ADHD symptoms and their neurodevelopmental correlates in children born very preterm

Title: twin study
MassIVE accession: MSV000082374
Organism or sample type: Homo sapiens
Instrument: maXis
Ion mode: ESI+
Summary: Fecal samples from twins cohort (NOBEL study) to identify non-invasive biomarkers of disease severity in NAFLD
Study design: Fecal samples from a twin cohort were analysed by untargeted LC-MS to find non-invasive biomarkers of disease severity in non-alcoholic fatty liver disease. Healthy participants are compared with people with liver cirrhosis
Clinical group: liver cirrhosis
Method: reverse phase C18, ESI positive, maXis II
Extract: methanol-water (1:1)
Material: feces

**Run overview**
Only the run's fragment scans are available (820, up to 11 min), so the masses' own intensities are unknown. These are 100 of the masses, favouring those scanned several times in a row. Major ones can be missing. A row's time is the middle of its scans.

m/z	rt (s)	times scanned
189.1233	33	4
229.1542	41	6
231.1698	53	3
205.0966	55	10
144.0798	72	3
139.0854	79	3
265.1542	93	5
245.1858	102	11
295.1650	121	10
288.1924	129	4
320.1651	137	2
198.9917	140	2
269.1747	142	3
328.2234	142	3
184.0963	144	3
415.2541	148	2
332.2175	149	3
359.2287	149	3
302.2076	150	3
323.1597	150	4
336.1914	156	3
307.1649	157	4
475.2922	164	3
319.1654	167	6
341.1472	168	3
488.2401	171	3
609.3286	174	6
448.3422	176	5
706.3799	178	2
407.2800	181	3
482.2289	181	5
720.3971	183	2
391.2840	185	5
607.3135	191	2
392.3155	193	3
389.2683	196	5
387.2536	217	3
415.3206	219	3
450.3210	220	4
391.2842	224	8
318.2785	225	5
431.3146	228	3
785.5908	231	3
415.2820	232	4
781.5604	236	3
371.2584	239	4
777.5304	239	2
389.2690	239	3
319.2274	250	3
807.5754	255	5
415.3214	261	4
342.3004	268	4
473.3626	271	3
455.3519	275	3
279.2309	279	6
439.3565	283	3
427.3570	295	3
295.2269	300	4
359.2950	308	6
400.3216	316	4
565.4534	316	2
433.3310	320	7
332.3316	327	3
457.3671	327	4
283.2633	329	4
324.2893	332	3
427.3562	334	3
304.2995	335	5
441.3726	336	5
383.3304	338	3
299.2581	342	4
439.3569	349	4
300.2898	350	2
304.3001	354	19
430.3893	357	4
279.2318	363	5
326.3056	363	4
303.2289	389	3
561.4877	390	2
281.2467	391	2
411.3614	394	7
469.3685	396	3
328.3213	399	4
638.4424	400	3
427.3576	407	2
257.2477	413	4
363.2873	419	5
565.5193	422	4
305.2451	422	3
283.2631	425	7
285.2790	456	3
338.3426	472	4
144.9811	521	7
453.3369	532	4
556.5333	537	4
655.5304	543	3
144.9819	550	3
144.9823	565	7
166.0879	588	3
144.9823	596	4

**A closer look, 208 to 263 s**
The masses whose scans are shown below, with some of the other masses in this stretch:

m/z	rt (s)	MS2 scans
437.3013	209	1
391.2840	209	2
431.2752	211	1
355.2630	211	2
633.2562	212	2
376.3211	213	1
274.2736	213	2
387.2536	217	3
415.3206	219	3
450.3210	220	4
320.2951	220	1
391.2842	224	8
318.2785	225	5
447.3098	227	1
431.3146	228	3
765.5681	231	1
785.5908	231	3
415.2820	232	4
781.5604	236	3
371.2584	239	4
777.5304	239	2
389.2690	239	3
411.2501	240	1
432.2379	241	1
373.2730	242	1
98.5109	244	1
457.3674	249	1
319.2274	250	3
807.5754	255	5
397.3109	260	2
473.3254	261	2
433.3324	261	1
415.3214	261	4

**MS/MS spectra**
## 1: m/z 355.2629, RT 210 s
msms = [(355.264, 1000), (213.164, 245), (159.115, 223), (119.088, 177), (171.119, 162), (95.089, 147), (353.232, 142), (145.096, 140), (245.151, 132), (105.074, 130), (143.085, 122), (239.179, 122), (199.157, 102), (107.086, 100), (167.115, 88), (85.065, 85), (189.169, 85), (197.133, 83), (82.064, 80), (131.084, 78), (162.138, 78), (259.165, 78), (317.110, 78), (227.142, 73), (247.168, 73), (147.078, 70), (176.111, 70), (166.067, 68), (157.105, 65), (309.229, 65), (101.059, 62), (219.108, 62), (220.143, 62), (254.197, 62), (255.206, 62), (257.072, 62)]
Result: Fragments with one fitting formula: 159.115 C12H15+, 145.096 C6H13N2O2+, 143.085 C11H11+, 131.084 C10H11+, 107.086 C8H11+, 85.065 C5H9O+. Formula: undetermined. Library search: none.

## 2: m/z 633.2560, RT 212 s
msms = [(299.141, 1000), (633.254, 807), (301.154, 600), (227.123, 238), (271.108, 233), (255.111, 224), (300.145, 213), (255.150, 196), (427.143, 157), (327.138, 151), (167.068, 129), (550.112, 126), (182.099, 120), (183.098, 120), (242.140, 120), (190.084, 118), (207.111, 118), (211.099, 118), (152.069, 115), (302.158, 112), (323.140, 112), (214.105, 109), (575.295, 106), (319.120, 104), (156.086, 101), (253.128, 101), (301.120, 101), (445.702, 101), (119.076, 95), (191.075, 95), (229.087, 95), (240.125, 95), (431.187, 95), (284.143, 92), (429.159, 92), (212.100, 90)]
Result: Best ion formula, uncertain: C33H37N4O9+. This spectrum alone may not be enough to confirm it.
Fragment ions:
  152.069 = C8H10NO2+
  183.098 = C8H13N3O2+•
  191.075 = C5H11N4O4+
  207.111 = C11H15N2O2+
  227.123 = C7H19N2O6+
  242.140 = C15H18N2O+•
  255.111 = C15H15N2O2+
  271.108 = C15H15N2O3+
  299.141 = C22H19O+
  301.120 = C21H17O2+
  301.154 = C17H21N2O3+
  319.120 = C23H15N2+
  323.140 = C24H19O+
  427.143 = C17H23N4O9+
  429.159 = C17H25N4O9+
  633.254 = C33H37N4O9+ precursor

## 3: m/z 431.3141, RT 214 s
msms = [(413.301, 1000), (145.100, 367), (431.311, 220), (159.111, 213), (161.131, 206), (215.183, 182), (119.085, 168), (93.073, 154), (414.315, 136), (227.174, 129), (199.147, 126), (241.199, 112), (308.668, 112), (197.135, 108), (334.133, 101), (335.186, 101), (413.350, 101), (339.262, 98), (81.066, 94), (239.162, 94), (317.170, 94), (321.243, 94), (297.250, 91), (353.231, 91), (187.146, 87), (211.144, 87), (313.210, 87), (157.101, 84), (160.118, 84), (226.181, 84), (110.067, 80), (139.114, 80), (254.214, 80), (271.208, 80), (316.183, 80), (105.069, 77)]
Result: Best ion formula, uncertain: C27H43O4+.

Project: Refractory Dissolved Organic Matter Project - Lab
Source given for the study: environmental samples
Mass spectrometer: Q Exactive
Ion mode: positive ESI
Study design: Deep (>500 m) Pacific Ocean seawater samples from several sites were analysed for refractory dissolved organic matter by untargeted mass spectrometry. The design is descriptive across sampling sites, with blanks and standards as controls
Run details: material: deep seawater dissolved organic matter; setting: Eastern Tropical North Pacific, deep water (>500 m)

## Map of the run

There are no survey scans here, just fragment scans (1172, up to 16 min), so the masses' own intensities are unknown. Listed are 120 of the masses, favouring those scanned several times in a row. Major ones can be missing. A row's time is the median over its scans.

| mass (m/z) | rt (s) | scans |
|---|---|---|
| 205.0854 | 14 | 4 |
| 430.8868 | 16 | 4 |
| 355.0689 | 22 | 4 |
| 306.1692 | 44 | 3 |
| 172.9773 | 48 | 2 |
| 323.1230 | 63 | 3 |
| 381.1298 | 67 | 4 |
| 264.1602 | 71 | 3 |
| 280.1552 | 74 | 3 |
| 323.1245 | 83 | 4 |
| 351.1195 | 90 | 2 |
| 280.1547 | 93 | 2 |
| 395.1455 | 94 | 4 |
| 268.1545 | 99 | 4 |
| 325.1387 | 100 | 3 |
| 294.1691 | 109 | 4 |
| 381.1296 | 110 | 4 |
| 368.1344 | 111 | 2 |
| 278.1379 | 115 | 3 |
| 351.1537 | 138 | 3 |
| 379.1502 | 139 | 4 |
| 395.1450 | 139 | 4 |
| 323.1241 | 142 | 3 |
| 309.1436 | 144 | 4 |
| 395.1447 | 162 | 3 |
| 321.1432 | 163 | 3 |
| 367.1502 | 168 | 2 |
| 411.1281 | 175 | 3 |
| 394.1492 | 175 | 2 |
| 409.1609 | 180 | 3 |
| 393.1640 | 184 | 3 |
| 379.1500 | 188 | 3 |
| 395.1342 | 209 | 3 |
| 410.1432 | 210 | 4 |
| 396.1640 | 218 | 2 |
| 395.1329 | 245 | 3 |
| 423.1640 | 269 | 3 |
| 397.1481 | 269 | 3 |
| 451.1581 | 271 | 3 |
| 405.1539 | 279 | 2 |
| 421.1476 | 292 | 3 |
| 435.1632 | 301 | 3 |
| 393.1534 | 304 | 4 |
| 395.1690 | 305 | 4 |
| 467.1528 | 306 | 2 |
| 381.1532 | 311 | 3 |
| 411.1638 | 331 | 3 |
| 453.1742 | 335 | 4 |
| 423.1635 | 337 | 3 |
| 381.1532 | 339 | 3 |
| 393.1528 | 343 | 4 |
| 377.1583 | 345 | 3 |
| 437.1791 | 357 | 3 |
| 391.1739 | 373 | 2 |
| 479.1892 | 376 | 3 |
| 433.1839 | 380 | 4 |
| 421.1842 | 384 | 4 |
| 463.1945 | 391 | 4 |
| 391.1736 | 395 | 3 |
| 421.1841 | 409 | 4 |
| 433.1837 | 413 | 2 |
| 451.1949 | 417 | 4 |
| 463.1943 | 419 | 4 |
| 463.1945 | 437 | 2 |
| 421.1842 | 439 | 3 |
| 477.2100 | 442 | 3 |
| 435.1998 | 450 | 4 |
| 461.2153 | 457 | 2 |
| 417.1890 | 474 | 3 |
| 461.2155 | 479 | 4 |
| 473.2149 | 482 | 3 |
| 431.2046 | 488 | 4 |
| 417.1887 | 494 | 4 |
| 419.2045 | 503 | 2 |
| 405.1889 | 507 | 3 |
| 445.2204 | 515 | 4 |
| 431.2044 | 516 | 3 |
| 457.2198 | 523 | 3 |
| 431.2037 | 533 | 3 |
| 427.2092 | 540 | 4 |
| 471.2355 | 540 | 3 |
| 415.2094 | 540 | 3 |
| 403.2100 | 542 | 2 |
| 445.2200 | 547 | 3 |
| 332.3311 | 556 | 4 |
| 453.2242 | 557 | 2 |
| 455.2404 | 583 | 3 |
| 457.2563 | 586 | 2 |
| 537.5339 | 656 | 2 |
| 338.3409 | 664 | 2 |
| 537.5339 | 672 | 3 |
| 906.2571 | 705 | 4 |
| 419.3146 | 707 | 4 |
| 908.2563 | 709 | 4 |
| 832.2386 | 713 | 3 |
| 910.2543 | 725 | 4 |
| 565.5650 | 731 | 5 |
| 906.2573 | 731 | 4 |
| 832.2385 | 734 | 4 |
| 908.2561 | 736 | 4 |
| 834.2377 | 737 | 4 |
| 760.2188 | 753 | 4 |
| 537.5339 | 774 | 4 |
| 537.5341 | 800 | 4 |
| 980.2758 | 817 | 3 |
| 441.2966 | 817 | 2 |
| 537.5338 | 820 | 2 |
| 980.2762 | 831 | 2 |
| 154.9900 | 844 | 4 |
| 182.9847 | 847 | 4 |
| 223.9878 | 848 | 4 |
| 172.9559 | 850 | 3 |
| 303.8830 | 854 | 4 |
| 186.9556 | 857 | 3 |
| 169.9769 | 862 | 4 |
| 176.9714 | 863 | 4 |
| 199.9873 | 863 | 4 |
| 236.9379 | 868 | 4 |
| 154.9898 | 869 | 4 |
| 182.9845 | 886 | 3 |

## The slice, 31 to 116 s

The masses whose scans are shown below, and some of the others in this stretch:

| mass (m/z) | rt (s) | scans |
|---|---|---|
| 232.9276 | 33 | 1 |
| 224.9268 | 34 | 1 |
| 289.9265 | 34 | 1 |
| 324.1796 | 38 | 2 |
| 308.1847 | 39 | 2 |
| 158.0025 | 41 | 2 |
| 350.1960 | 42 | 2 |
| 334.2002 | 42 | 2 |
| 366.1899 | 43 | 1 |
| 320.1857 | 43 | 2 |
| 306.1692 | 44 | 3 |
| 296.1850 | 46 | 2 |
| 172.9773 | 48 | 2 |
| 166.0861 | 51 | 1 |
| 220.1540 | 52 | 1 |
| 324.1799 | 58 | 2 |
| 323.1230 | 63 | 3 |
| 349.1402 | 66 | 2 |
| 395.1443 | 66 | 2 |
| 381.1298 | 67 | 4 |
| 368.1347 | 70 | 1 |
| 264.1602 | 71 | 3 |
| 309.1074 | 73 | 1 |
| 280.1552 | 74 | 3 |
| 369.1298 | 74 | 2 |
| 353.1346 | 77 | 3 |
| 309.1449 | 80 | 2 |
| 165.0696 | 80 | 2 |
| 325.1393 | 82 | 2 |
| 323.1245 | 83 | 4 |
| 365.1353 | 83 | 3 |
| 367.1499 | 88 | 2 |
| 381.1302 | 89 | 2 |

This study investigated the association between attention-deficit/hyperactivity disorder (ADHD) symptomatology in preschool-aged children who were born very preterm (33 weeks) and cognitive outcomes, clinical risk and socio-demographic characteristics. 119 very preterm children who participated in the Evaluation of Preterm Imaging Study at term-equivalent age were assessed at a mean age of 4.5 years. Parents completed the ADHD Rating Scale IV, a norm-referenced checklist that evaluates ADHD symptomatology according to diagnostic criteria, and the Behavior Rating Inventory of Executive Function-Preschool version. Children completed the Wechsler Preschool and Primary Scales of Intelligence and the Forward Digit Span task. Longitudinal data including perinatal clinical, qualitative MRI classification, socio-demographic variables and neurodevelopmental disabilities were investigated in relation to ADHD symptomatology. All results were corrected for multiple comparisons using false discovery rate. Results showed that although the proportion of very preterm children with clinically significant ADHD did not differ from normative data after excluding those with neurodevelopmental disabilities, 32.7% met criteria for subthreshold ADHD inattentive type and 33.6% for combined type, which was higher than the expected 20% in normative samples. Higher ADHD symptom scores (all) were associated with greater executive dysfunction (inhibitory self-control, flexibility, and emergent metacognition, corrected p<0.001 for all tests). Higher inattentive ADHD symptom scores were associated with lower IQ ($h̊o$ = -0.245, p = 0.011) and higher perinatal clinical risk (more days on mechanical ventilation ($o̊$ = 0.196, p = 0.032) and more days on parenteral nutrition ($r$̊ = 0.222, p = 0.015). Higher hyperactive ADHD symptom scores instead were associated with lower socioeconomic status ($rh ̊= 0.259, p = 0.004). These results highlight the importance of monitoring and supporting the development of very preterm children throughout the school years, as subthreshold ADHD symptoms represent risk factors for psychosocial problems and for receiving a future clinical diagnosis of ADHD.